“Win-now” Grade: B-
Long-term vision grade: D-
Best part of the trade: Redick will immediately improve a Bucks team that lacks efficient scorers.
Worst part of the trade: Harris and Lamb have long-term potential. Redick, Ayon and Smith don’t.
Analysis: Win [Fight for the eighth seed] now; worry about the future later. That seems to be the mindset of the Bucks’ brass yet again. As a result, and for sake of brevity, I’ll analyze the trade on a “win now” basis (i.e., let’s talk Redick).
Milwaukee received the best player in the trade. Of course, the catch is that the 28-year-old Redick will be an unrestricted free agent this summer, which means the Bucks are likely just renting his services for a few months. Nonetheless, his efficient scoring – first and foremost – will be a welcome addition to Milwaukee’s backcourt.
Redick is shooting an impressive 47.1 percent in spot-up situations this season, according to Synergy, which results in 1.27 points per possession. That mark ranks 14th in the NBA. Conversely, Jennings (36.8 percent, .98 ppp) and Ellis (34.1 percent, .84 ppp) have struggled with their spot-up shooting all season. Beno Udrih, whom Redick replaces as the third rotational guard, was never a sharpshooting threat from the perimeter, either. Udrih converted just 39 percent of his spot-up shots (.88 ppp) and 26.5 percent of his three-point attempts year.
So, in short, Redick is very, very good at what he does – and that’s score efficiently:
Players averaging more pts/min on higher TS% than Redick: KD, LeBron, Harden, Parker, Amar’e, Bosh, Kevin Martin, Chris Paul.
— Evan Dunlap (@BQRMagic) February 20, 2013
If you narrow that list to players w/ more pts/min than Redick, higher TS%, higher AST rate, it’s LeBron, Harden, Tony Parker, Chris Paul.
— Evan Dunlap (@BQRMagic) February 20, 2013
Redick’s underrated perimeter defense and passing skills will also compliment Milwaukee’s roster quite nicely. As Grantland’s Zach Lowe said on Twitter, the more minutes coach Jim Boylan transfers from Ellis to Redick, the better. Ellis made it very clear in October, however, that he wouldn’t be receptive to a sixth-man role, which better suits his skill set.
“I don’t believe that,” Ellis told Charles Gardner of the Milwaukee Journal Sentinel. “People are entitled to their own opinion. If you put me on a team with a whole bunch of guys, I guarantee you I’m going to win that starting position no matter who it is.”
Even if Ellis remains in the starting lineup, it will be interesting to see how he reacts to a decreased role on the team
Best part of the trade: Floor spacing due to SUCCESSFUL THREE-POINT ATTEMPTS
Worst part of the trade: Two months of J.J. before a possible split
Analysis: The new sharpshooter and Mike Dunleavy will make defenses respect the Bucks’ perimeter shooting, but it doesn’t fix Brandon Jennings’ problem finishing at the rim. J.J. is a better option at the two than Monta Ellis, but the Bucks may be without both after this summer. If Redick stays, though, he’s a great piece for the future.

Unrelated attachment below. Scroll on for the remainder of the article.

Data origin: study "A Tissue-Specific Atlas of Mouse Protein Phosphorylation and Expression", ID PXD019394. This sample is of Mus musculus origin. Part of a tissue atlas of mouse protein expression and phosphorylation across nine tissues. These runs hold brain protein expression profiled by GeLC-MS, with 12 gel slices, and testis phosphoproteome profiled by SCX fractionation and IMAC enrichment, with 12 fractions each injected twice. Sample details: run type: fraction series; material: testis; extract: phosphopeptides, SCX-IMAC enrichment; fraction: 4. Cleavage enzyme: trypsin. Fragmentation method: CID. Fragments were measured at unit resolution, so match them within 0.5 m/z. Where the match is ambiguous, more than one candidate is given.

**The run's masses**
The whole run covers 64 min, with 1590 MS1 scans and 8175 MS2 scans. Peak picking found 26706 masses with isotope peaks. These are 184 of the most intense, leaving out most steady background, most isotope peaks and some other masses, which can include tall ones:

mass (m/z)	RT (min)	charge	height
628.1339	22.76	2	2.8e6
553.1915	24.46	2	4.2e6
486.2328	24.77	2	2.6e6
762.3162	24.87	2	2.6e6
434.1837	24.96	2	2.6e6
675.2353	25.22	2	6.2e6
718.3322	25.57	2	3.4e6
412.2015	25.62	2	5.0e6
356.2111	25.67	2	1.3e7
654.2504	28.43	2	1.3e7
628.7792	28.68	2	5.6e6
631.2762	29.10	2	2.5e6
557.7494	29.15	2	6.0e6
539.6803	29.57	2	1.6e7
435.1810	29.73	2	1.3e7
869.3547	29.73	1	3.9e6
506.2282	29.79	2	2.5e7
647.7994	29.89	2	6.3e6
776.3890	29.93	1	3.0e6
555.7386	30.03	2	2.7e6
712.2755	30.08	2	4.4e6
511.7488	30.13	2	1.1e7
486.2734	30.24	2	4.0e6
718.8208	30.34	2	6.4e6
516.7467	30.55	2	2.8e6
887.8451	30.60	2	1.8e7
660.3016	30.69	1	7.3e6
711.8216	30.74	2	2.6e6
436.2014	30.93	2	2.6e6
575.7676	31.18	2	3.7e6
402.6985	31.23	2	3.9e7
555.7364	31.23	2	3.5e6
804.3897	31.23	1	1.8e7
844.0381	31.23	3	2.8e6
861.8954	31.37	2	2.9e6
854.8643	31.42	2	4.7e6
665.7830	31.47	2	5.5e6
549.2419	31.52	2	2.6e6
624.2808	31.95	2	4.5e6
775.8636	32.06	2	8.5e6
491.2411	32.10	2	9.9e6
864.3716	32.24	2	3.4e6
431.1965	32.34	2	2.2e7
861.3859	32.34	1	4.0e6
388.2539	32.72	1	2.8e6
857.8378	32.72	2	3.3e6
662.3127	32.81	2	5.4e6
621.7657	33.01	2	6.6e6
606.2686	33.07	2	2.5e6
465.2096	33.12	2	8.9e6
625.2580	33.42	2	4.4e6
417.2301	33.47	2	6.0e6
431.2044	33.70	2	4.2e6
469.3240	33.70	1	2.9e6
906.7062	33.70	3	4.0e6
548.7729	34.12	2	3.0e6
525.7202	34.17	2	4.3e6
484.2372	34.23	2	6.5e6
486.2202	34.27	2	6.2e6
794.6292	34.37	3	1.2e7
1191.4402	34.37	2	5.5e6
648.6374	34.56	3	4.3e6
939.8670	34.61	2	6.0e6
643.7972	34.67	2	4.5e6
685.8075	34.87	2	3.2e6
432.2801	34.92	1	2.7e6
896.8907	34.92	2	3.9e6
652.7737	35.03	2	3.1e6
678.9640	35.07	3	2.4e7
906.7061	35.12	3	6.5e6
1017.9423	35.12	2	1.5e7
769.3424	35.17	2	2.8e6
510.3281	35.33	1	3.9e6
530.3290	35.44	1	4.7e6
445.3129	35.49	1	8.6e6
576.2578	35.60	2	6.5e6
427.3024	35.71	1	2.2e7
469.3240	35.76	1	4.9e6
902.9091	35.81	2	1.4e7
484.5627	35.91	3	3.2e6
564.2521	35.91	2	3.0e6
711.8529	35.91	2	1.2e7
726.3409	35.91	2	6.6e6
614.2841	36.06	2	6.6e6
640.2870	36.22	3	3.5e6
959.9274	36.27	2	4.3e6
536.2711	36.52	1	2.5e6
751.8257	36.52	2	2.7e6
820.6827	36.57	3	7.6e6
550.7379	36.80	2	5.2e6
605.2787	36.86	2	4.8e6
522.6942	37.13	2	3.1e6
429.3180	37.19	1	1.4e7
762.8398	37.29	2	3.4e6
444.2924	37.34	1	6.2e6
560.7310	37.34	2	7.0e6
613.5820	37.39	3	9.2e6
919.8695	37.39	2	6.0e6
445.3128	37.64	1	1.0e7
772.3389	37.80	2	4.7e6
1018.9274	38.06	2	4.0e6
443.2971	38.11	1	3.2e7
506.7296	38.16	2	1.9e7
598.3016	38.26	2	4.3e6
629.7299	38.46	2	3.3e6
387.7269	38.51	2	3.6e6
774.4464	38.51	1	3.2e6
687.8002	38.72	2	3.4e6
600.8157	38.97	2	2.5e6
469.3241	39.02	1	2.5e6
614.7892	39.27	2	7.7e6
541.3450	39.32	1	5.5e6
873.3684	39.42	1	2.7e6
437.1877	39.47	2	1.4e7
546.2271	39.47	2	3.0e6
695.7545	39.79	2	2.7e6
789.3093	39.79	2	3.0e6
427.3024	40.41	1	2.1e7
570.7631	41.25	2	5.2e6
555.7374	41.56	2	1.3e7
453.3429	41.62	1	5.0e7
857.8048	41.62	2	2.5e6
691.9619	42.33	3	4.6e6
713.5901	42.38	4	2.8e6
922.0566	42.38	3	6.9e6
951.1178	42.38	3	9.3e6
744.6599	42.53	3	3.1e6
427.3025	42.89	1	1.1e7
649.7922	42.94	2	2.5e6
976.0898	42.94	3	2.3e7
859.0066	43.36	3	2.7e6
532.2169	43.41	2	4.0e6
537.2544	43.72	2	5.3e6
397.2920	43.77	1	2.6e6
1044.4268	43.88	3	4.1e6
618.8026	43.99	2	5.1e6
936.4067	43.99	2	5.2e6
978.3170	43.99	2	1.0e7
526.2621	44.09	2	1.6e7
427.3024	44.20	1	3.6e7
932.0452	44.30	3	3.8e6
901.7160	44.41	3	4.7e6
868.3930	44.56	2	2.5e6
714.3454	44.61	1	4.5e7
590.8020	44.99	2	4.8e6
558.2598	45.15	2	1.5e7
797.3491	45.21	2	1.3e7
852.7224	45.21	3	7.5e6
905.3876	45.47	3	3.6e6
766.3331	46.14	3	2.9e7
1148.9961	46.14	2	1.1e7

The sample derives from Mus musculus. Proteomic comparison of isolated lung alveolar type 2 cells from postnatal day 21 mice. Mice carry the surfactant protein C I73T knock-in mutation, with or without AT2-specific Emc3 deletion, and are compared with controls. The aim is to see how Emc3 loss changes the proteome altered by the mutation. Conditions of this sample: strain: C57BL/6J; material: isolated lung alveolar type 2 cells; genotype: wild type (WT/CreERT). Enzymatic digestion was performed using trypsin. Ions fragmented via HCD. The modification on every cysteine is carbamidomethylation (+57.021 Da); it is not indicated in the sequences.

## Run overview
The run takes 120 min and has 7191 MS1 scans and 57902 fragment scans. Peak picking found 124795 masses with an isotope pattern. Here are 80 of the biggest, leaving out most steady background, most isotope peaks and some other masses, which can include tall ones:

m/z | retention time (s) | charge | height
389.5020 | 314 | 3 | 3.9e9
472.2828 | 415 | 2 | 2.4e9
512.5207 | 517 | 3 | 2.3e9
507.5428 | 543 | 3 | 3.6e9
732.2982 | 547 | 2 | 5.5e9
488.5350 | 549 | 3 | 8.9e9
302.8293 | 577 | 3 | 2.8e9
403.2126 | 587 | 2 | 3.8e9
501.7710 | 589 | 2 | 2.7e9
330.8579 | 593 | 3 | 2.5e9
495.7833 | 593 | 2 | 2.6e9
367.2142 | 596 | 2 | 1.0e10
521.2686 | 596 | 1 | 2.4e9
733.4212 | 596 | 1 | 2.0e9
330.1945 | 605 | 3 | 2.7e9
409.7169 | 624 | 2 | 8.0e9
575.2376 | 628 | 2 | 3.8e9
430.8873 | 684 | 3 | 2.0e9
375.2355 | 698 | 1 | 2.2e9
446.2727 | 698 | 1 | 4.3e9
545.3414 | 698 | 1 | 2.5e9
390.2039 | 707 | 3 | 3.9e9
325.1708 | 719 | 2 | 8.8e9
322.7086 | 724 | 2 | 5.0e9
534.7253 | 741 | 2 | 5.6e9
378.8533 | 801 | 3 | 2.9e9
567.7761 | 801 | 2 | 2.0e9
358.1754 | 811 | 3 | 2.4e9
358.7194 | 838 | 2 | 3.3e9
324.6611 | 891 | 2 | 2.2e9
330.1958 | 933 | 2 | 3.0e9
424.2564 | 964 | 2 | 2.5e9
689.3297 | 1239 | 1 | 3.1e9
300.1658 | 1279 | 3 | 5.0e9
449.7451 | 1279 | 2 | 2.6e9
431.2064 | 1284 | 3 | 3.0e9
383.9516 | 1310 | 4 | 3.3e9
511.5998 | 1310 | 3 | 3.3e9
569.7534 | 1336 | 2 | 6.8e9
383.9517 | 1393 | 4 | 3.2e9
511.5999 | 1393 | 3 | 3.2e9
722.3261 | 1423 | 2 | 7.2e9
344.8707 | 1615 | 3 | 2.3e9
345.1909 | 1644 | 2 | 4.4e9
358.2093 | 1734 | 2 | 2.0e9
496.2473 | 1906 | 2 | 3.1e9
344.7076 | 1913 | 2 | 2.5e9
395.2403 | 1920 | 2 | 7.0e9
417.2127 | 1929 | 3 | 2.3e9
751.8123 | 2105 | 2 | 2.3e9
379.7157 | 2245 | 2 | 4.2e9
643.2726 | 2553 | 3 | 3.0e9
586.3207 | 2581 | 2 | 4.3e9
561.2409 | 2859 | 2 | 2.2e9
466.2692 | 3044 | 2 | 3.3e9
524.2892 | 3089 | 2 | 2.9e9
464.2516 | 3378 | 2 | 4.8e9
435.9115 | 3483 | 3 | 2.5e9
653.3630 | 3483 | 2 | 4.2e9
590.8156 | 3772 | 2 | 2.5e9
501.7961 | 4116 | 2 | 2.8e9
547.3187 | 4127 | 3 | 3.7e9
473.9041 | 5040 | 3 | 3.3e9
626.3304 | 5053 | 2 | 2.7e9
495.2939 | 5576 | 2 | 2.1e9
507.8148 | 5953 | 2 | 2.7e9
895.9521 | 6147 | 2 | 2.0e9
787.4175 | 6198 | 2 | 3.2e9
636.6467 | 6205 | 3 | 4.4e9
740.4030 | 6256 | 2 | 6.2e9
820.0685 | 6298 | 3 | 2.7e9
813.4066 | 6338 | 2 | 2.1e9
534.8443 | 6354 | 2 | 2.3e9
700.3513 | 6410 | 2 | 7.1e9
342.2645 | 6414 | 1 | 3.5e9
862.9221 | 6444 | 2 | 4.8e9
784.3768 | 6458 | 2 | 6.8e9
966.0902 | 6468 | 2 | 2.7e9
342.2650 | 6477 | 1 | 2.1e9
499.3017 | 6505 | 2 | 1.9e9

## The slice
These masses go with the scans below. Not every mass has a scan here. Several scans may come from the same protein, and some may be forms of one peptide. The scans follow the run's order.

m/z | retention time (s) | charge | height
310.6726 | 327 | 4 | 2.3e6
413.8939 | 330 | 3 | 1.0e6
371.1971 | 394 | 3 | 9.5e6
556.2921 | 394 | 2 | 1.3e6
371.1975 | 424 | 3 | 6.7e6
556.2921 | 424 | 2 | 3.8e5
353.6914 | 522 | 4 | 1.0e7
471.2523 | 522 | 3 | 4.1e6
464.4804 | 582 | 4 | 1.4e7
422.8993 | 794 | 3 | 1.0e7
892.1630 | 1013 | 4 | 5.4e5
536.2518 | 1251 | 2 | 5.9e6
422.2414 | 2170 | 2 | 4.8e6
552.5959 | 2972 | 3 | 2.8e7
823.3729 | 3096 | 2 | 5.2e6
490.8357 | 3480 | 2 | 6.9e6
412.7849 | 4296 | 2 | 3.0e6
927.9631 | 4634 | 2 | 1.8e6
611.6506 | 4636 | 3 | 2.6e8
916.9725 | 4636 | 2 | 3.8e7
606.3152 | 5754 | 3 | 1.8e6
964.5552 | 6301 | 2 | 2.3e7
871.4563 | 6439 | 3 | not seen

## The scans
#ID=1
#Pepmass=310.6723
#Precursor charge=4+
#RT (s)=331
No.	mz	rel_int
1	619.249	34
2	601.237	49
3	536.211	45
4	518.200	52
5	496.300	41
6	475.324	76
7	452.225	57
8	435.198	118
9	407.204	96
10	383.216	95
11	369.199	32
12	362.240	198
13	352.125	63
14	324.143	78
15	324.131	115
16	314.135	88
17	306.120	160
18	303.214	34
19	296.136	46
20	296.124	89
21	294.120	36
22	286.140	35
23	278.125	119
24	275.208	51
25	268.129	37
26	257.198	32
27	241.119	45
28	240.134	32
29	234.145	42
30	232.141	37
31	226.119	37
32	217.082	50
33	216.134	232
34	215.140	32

Best part of the trade: Receiving another shooter in Redick; Possibility of fewer minutes for Monta
Worst part of the trade: Trading two young promising players for an expiring contract
Analysis: While I am excited about getting a solid player like Redick, I’m also a little sad to see all these players leave. While both Tobias and Doron really never shined with the team, I still would’ve liked to see how they would progress as players. Yes, Redick is an expiring contract, but I’m optimistic that he’ll be extended in the off-season because he’ll be be promised a starting spot with the departure of Ellis.
Best part of the trade: Getting another offense weapon to spread the floor
Worst part of the trade: Losing Tobias Harris, who looked to have decent potential
Analysis: Kudos to John Hammond for not giving up the Bucks’ first-round pick in this deal. However, losing Tobias Harris stings a bit, especially if he ends up blossoming in to a capable NBA starter in Orlando. Even though both Harris and Doron Lamb looked good in the Vegas Summer League, there must have been a reason neither Skiles or Boylan gave either any significant playing time.
In this trade the Bucks acquire an efficient, lethal sharpshooter in J.J. Redick. The component of this deal that intrigues me most is the potential a Jennings-Redick-Dunleavy-
Best part of the trade: Finally having a shooting guard who can make a three-point shot
Worst part of the trade: Giving up Tobias Harris; Redick conundrum
Tobias Harris is a 20-year-old with the body of a power forward, the feet of a small forward, and a knack for putting the ball in the hoop. The Bucks gave up on him way too soon; in fact, they gave up on him too soon this season. The Bucks. Through the first 11 games of the season — games that Harris all started — Tobias was converting 57% of his shots, and the Bucks were 7-4 despite the fact that the Bucks were then playing with Demonic Ersan Ilyasova at the other forward spot.
Then Harris had a bad week, got benched, and was never heard from again. He never got to play with Good Ersan spacing the floor for him. It would have been a sight to see. His development will likely nag at Bucks fans for years.
The obvious problem with the trade is that the Bucks now have to avoid 1) overpaying Redick and 2) letting Redick bolt at the end of the season. Not only do you and I know this fact, but so too does Redick’s agent, Arn Tellem. From Yahoo! Sports:
Sources say Redick’s agent, Arn Tellem, will likely start the bidding at four years, $40 million for Redick on the free-agent market.
Redick won’t get that kind of a deal, but teams with interest in the guard tell Yahoo! Sports they could be willing to pay him in the range of $7 million annually.
If the Bucks can keep Redick at $7 million per season, that would be great. If not, then watch out. This trade could really backfire.